More Ohio businesses due tax refunds for overpayments

By MARC KOVAC @ohiocapitalblog mkovac@dixcom.com Published:

COLUMBUS -- More businesses will receive refunds for tax overpayments, as the Ohio Department of Taxation works to reverse a former office policy called into question by state investigators this week.

The expanded refund effort comes about a year after Tax Commissioner Joe Testa and Gov. John Kasich launched an initial round of refunds after determining the department had purposely not informed taxpayers of money they were owed.

"It just made my blood boil when, not long after taking office, we learned that the tax department was keeping a secret from businesses that they had overpaid their taxes and was then playing games about returning their money," Testa said in a released statement. "The governor quickly charged me with putting an end to this and now we have."

Unlike personal income tax forms, which include a space for residents to request a refund, business filings do not include prompts to return overpayments.

The state won't issue a business refund unless one is sought. And for years, the tax department made no effort to contact businesses about potential refunds, Testa said.

After four years, such payments are transferred to the state's general revenue fund to pay for other expenses, rather than being returned to taxpayers.

Late last year, after discovering the policy, Tesla and Kasich announced that about 3,500 businesses would receive $13 million-plus in refunds, with continuing efforts to identify other businesses owed money.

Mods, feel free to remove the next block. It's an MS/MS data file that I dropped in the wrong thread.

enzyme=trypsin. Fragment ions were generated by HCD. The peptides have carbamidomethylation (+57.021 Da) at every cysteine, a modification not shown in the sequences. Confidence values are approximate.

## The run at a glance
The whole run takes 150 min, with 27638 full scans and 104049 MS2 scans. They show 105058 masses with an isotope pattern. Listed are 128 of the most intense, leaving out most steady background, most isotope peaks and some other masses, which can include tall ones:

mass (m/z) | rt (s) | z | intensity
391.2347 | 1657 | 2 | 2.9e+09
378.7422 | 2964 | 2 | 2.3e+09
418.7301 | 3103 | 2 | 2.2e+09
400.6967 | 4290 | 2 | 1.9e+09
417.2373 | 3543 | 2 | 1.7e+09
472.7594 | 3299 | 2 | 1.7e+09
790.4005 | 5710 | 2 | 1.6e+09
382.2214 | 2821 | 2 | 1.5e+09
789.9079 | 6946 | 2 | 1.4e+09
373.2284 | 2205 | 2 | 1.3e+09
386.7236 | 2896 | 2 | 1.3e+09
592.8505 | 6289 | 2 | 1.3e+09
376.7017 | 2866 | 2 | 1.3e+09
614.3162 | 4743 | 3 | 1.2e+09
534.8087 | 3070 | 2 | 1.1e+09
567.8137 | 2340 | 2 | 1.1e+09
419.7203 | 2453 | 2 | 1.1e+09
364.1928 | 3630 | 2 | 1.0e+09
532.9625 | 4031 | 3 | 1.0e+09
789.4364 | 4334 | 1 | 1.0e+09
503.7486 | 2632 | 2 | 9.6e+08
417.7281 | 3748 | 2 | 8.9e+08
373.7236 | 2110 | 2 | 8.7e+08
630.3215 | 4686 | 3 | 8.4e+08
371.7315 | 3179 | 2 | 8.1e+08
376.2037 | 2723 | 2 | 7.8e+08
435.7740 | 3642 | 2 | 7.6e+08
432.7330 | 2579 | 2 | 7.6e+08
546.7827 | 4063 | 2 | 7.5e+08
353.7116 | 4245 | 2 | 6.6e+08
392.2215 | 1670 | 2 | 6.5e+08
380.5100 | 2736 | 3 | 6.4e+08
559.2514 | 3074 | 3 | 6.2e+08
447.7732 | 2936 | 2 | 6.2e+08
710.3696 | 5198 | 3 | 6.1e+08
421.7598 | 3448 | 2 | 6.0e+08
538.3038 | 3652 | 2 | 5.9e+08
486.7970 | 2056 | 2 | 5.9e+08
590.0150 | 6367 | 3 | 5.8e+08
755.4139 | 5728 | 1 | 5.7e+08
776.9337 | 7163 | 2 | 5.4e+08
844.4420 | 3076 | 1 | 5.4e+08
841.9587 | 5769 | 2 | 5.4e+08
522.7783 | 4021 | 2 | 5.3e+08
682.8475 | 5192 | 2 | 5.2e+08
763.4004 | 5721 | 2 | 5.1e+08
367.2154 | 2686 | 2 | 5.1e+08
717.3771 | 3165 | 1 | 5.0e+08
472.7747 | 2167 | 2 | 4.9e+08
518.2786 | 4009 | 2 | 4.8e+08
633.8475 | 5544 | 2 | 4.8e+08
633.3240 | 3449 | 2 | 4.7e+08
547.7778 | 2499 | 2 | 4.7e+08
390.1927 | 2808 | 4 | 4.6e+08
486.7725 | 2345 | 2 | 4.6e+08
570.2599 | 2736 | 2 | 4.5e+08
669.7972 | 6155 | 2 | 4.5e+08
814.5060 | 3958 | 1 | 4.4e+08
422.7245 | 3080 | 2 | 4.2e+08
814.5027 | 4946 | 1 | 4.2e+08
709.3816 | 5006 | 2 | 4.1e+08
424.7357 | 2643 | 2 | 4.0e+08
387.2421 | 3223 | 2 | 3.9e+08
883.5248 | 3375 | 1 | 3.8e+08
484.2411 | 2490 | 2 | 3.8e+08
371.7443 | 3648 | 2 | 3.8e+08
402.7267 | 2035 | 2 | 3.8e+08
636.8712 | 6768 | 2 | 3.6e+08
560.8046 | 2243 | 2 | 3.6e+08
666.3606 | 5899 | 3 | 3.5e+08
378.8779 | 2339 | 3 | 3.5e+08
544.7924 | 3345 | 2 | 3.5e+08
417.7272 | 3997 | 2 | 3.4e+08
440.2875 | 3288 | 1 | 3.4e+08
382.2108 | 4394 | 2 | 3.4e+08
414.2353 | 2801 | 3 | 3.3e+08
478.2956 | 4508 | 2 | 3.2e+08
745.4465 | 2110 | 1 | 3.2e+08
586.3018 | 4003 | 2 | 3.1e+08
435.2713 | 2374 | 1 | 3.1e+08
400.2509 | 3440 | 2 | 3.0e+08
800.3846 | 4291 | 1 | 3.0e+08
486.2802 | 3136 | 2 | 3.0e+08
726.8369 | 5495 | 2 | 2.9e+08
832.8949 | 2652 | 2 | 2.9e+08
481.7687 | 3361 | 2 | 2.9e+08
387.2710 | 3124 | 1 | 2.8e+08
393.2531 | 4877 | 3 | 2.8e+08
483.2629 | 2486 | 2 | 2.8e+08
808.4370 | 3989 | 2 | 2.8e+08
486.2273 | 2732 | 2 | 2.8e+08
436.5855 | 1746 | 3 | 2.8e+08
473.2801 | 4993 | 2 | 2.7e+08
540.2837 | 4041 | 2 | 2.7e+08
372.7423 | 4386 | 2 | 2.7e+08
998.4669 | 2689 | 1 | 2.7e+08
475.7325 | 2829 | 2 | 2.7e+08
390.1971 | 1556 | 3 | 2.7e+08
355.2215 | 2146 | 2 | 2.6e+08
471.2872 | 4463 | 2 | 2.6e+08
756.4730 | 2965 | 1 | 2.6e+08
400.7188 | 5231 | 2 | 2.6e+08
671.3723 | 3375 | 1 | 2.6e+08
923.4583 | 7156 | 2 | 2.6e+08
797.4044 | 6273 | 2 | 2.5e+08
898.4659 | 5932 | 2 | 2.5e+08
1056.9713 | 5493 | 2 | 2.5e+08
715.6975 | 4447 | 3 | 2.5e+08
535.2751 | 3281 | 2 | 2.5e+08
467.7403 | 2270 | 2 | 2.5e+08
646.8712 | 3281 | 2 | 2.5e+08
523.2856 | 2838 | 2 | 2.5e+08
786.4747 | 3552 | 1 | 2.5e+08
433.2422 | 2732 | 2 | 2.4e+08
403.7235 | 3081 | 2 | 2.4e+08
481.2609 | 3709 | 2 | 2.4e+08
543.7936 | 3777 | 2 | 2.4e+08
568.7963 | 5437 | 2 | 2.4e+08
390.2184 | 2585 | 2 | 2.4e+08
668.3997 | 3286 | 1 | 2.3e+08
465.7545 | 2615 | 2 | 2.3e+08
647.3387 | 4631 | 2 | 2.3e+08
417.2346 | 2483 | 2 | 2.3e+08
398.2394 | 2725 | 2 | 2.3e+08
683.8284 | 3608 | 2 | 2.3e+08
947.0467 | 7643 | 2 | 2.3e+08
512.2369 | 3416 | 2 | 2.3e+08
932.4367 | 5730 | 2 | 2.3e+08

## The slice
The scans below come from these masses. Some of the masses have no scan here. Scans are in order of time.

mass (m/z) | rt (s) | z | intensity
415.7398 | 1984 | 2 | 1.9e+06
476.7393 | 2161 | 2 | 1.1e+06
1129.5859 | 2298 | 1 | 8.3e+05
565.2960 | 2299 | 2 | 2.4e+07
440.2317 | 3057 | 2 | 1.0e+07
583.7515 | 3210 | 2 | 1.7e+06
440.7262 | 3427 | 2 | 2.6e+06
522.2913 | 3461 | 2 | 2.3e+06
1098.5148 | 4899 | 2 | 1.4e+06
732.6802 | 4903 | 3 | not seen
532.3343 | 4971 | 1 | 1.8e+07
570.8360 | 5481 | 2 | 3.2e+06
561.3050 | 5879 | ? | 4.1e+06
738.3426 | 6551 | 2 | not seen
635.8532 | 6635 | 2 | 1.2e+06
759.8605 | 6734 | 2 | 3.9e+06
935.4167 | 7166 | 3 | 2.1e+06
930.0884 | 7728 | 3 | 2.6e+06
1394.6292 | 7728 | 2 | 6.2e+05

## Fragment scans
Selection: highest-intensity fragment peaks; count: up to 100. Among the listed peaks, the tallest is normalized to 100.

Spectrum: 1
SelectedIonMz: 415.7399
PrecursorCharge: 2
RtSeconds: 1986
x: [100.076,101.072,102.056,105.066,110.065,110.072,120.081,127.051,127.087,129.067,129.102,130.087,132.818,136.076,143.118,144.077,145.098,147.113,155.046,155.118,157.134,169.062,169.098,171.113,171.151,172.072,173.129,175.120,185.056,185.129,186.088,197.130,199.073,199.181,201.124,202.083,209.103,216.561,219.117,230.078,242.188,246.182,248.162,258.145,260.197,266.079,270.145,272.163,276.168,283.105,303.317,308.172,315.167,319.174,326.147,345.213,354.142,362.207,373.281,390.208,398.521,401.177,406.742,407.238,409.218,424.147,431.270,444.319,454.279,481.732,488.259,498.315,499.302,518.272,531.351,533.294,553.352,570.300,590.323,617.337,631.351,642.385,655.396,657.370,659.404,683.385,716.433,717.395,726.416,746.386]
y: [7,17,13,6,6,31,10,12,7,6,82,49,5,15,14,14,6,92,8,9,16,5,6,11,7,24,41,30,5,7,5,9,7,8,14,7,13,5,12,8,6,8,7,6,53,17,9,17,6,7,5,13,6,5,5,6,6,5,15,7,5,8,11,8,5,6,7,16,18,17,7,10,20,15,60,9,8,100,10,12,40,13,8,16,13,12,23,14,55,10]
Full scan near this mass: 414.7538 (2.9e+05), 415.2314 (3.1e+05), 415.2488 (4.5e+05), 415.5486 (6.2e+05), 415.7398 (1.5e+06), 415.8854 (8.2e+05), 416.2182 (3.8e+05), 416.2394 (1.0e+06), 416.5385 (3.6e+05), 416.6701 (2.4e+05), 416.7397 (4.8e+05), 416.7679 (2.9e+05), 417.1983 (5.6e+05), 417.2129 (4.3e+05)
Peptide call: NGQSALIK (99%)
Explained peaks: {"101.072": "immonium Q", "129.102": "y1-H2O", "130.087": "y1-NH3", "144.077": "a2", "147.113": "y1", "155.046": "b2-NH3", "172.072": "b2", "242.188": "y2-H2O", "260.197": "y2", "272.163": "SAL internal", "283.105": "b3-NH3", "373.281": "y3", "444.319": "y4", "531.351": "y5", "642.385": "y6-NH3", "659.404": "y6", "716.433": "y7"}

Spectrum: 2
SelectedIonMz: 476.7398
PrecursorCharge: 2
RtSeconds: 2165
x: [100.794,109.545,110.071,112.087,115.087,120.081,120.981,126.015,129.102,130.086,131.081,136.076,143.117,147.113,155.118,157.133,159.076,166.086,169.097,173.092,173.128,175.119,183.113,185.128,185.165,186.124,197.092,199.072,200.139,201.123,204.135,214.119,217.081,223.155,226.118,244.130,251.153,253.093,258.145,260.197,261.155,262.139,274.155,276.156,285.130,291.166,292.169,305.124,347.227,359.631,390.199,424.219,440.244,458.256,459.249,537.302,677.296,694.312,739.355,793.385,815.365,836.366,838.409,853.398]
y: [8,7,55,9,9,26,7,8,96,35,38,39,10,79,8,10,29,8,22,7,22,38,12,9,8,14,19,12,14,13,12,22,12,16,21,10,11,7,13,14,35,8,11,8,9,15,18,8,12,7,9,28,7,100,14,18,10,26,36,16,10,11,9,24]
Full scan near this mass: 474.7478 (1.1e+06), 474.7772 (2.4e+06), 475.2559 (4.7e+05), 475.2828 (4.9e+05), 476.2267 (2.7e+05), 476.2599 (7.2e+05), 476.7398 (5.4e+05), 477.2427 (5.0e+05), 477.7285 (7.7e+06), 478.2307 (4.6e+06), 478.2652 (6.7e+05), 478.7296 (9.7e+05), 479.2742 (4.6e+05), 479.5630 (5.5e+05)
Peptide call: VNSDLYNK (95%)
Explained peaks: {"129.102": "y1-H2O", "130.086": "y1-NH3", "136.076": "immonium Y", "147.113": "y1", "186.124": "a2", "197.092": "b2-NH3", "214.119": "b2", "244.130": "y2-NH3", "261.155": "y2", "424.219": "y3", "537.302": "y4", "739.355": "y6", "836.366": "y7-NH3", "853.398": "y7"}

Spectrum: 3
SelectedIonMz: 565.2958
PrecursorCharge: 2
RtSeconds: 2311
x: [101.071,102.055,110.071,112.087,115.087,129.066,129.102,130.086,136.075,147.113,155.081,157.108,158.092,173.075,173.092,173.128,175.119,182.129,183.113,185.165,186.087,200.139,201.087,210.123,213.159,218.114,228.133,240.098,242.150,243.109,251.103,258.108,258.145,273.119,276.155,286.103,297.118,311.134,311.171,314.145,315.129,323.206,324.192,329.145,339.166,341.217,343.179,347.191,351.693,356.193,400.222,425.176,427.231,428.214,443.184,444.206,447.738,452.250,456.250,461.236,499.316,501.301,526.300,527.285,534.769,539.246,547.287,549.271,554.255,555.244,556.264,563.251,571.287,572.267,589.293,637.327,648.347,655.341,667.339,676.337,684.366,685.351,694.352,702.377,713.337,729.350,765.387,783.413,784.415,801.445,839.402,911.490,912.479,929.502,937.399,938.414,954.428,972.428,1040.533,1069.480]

This week, the state inspector general's office identified nearly $300 million in overpayments as part of a review prompted by a separate investigation of employee theft. The total include more than $30 million in refunds that were properly requested by businesses but not returned by the state.

"For years, the Ohio Department of Taxation has ignored the fact that they are holding taxpayer money that doesn't belong to the state," Inspector General Randall Meyer said in a released statement. "The people who are paying to operate this government deserve to be told the truth about their accounts."

The inspector general recommended that the taxation department notify taxpayers of refunds and implement a new policy to ensure future overpayments are promptly reported.

Testa said the tax department has already started contacting businesses owed about $30 million in refunds, with additional efforts planned to identify other overpayments.

Businesses that think they may be owed a refund can contact the tax department at 800-304-3211 or online at www.tax.ohio.gov.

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